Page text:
With Mishael taking the lead, the two continued to work with Ancestry, and Ancestry genetic specialist Tonia Erickson, to find additional family members outside of their biological parents. During a Christmas 2022 holiday in Kansas City a message from Ancestry changed their lives.

“It was December 23,” Mishael said. “There was a blizzard in Kansas City. Everything was shut down. Jim slept and I logged into Jim’s account on Ancestry and a message said ‘you have a close match daughter’.”

The message contained a photo of Northport resident Jenny Hoover. The Walshes were confused. They did not have a daughter. Confused, Mishael contact Erickson to discuss the match. Erickson informed Mishael the match was confirmed, Jim Walsh had a daughter.

The couple scanned the photo of Hoover sent by Ancestry and any doubts were suspended.

“It was a surprise,” Walsh said. “There was no question about it. Looking at her profile photo was like looking in a mirror.”

Determined to find out more about Hoover, Mishael and Erickson began digging and located Hoover’s biological mother.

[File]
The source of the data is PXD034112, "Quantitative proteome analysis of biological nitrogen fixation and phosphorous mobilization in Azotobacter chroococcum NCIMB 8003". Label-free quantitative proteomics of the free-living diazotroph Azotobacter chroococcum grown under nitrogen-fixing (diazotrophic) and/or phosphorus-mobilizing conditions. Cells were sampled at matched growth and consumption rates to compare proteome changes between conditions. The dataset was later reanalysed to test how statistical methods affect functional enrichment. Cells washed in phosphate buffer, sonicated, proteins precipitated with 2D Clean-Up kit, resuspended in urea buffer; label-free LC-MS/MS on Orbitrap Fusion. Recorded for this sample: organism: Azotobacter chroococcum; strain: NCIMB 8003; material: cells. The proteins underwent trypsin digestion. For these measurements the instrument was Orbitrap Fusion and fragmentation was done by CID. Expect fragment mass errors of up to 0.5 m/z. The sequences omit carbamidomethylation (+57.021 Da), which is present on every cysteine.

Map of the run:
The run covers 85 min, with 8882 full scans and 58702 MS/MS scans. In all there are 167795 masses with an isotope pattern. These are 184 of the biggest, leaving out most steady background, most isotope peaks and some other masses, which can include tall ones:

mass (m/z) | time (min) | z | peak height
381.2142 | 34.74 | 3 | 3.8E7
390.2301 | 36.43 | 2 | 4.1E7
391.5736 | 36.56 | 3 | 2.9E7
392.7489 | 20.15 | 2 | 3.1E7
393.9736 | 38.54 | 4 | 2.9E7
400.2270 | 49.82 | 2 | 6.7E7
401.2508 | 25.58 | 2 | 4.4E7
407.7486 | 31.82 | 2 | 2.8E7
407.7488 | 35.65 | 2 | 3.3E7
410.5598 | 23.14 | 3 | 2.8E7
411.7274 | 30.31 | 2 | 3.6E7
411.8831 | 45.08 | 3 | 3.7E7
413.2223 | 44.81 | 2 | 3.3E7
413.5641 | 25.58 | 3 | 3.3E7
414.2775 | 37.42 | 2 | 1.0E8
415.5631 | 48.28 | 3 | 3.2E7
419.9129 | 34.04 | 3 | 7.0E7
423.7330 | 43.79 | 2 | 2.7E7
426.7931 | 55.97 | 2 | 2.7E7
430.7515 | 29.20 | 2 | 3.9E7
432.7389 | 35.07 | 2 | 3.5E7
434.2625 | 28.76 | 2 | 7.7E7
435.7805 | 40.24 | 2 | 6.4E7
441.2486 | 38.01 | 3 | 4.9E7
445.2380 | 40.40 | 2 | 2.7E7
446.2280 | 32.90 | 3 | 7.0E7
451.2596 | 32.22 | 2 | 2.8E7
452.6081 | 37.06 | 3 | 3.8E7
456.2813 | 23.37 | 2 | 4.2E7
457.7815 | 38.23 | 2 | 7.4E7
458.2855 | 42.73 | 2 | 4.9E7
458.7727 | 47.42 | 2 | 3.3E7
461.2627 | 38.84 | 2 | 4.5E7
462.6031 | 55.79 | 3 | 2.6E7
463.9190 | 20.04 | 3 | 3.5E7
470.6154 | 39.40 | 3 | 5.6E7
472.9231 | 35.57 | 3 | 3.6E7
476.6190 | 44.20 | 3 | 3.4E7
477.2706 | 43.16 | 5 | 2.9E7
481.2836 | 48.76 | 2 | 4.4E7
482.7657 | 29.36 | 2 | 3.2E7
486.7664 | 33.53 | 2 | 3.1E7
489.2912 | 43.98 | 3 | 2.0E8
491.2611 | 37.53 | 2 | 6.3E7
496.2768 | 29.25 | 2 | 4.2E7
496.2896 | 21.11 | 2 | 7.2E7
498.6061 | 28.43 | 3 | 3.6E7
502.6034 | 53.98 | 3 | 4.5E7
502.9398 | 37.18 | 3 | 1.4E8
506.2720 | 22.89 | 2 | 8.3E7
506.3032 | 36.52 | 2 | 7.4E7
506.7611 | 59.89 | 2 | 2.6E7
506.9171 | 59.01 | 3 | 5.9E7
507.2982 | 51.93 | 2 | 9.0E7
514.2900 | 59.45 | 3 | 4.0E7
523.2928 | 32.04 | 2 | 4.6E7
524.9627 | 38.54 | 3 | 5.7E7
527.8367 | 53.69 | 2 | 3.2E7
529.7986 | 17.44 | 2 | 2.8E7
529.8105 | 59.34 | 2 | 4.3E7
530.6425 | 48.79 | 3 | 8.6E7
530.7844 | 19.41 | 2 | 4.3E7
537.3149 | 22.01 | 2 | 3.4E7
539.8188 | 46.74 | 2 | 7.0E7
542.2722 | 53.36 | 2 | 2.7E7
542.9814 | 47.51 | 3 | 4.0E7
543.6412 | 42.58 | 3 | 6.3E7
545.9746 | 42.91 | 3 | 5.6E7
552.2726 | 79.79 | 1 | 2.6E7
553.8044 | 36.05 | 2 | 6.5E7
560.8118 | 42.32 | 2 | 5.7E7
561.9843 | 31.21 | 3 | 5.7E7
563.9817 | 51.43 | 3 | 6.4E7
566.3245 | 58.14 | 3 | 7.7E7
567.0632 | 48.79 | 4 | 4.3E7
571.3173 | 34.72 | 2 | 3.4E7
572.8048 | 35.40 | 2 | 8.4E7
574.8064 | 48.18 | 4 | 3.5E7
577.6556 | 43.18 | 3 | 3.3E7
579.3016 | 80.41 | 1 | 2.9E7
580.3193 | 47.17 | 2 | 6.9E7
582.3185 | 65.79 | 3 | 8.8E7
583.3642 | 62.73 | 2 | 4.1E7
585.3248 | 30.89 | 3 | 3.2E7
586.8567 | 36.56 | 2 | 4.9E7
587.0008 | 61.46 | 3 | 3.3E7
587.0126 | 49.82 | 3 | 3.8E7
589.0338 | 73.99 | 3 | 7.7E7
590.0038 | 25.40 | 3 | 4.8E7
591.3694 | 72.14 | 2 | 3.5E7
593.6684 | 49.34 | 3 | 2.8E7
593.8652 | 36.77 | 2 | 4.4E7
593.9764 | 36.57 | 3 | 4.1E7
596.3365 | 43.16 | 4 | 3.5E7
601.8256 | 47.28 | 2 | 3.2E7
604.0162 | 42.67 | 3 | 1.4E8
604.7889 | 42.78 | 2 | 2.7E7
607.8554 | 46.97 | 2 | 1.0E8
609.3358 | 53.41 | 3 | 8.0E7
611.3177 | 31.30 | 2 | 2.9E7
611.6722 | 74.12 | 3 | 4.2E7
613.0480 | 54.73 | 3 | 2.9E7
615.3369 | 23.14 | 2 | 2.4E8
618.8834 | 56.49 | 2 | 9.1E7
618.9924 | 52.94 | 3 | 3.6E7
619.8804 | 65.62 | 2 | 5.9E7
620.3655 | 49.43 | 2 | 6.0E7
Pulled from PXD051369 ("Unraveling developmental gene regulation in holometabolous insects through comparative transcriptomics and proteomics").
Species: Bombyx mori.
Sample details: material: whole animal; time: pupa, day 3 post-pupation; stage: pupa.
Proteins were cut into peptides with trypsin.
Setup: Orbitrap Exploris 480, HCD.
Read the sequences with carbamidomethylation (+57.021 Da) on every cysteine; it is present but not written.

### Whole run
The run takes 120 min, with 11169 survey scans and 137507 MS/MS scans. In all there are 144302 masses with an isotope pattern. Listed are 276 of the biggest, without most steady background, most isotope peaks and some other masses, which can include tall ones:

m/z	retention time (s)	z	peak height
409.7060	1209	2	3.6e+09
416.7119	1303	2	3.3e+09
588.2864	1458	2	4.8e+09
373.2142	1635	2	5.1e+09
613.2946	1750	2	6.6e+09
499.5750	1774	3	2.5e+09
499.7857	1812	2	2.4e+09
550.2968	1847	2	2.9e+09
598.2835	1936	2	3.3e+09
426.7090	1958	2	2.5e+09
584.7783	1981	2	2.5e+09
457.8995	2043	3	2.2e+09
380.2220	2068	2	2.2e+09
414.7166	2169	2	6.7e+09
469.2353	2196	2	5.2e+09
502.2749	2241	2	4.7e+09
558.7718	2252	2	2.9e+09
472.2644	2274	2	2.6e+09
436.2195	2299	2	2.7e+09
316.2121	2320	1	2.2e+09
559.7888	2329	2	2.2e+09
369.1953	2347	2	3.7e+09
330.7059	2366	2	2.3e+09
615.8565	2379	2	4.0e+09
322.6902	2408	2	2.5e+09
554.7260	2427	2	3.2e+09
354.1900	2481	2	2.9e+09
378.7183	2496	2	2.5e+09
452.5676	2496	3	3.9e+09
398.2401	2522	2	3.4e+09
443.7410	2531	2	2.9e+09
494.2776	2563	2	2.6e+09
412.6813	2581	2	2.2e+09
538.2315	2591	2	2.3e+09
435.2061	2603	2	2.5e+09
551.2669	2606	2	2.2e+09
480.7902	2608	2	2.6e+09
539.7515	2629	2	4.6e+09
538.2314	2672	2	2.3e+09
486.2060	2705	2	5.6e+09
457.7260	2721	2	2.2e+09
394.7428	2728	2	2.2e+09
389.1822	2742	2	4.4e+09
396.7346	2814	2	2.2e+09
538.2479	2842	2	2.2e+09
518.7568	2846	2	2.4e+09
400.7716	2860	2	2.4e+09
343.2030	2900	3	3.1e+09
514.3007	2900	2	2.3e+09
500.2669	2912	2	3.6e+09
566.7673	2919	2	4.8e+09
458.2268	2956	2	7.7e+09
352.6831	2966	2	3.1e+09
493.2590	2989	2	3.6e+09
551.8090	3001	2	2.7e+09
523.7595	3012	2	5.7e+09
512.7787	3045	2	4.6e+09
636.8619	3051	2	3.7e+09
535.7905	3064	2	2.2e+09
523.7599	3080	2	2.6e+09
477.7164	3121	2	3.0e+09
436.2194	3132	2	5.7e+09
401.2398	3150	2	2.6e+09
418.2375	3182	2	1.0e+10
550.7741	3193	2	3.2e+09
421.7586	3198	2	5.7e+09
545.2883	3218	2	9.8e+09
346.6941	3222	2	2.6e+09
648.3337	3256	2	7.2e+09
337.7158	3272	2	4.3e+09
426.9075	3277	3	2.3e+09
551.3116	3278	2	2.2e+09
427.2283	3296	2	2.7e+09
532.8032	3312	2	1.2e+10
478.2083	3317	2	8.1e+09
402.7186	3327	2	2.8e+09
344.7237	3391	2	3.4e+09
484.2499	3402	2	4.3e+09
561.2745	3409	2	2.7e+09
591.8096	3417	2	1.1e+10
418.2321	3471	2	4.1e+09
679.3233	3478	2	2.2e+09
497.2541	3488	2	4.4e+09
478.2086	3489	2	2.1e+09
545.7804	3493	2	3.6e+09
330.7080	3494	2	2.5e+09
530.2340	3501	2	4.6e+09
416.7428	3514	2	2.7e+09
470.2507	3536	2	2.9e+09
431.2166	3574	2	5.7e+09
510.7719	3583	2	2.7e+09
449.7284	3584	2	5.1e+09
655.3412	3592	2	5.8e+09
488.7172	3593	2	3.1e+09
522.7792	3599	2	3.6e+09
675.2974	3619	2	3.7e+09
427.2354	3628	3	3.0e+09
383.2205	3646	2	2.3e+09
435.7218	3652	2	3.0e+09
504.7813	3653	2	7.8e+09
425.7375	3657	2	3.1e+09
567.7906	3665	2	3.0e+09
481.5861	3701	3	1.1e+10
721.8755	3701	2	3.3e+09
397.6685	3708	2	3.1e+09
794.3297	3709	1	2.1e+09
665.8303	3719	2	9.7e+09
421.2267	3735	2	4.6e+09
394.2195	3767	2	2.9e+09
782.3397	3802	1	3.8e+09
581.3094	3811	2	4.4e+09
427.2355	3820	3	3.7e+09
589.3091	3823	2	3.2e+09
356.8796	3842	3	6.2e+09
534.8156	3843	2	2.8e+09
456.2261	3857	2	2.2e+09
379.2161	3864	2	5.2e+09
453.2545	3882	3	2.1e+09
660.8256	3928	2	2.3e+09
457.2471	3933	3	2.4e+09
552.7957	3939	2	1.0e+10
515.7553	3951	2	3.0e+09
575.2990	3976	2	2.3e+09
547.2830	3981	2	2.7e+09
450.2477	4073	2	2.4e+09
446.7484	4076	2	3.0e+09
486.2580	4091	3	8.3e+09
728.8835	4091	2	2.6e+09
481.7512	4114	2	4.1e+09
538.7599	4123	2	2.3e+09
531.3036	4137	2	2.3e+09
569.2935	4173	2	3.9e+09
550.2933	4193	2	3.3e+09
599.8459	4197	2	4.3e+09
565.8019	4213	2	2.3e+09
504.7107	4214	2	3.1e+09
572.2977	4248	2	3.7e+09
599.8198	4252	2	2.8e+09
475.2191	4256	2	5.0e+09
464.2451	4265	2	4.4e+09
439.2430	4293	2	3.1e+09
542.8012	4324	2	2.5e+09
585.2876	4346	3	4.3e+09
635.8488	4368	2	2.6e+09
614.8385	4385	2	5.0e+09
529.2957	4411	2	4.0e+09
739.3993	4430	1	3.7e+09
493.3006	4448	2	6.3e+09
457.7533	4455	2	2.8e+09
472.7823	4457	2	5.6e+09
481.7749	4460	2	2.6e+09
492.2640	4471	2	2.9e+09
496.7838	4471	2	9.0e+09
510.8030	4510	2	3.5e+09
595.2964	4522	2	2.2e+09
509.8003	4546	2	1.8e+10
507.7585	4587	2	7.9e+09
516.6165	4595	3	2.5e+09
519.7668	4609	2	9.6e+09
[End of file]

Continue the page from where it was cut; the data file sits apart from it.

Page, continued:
“We put some pieces together,” Mishael said of her efforts with Erickson. “We were able to quickly find out that (Hoover’s biological mother) was living in Fayetteville, North Carolina, at the same time Jim was stationed at Fort Bragg.”

In the early 1990s Walsh was a member of the 82nd Airborne Division, based in Ft. Bragg, N.C.

“It was a no-brainer,” Mishael said. “Clearly, around 1991 Jim and Jenny’s biological mother shared a connection, and Jenny was the result.”

Jenny’s profile was in the Ancestry system because she, too, was looking for biological connections.

“I was looking for other family members,” Hoover said. “I was not raised by my mother. I was raised by a man I believed to be my father and a woman he married when I was 2.”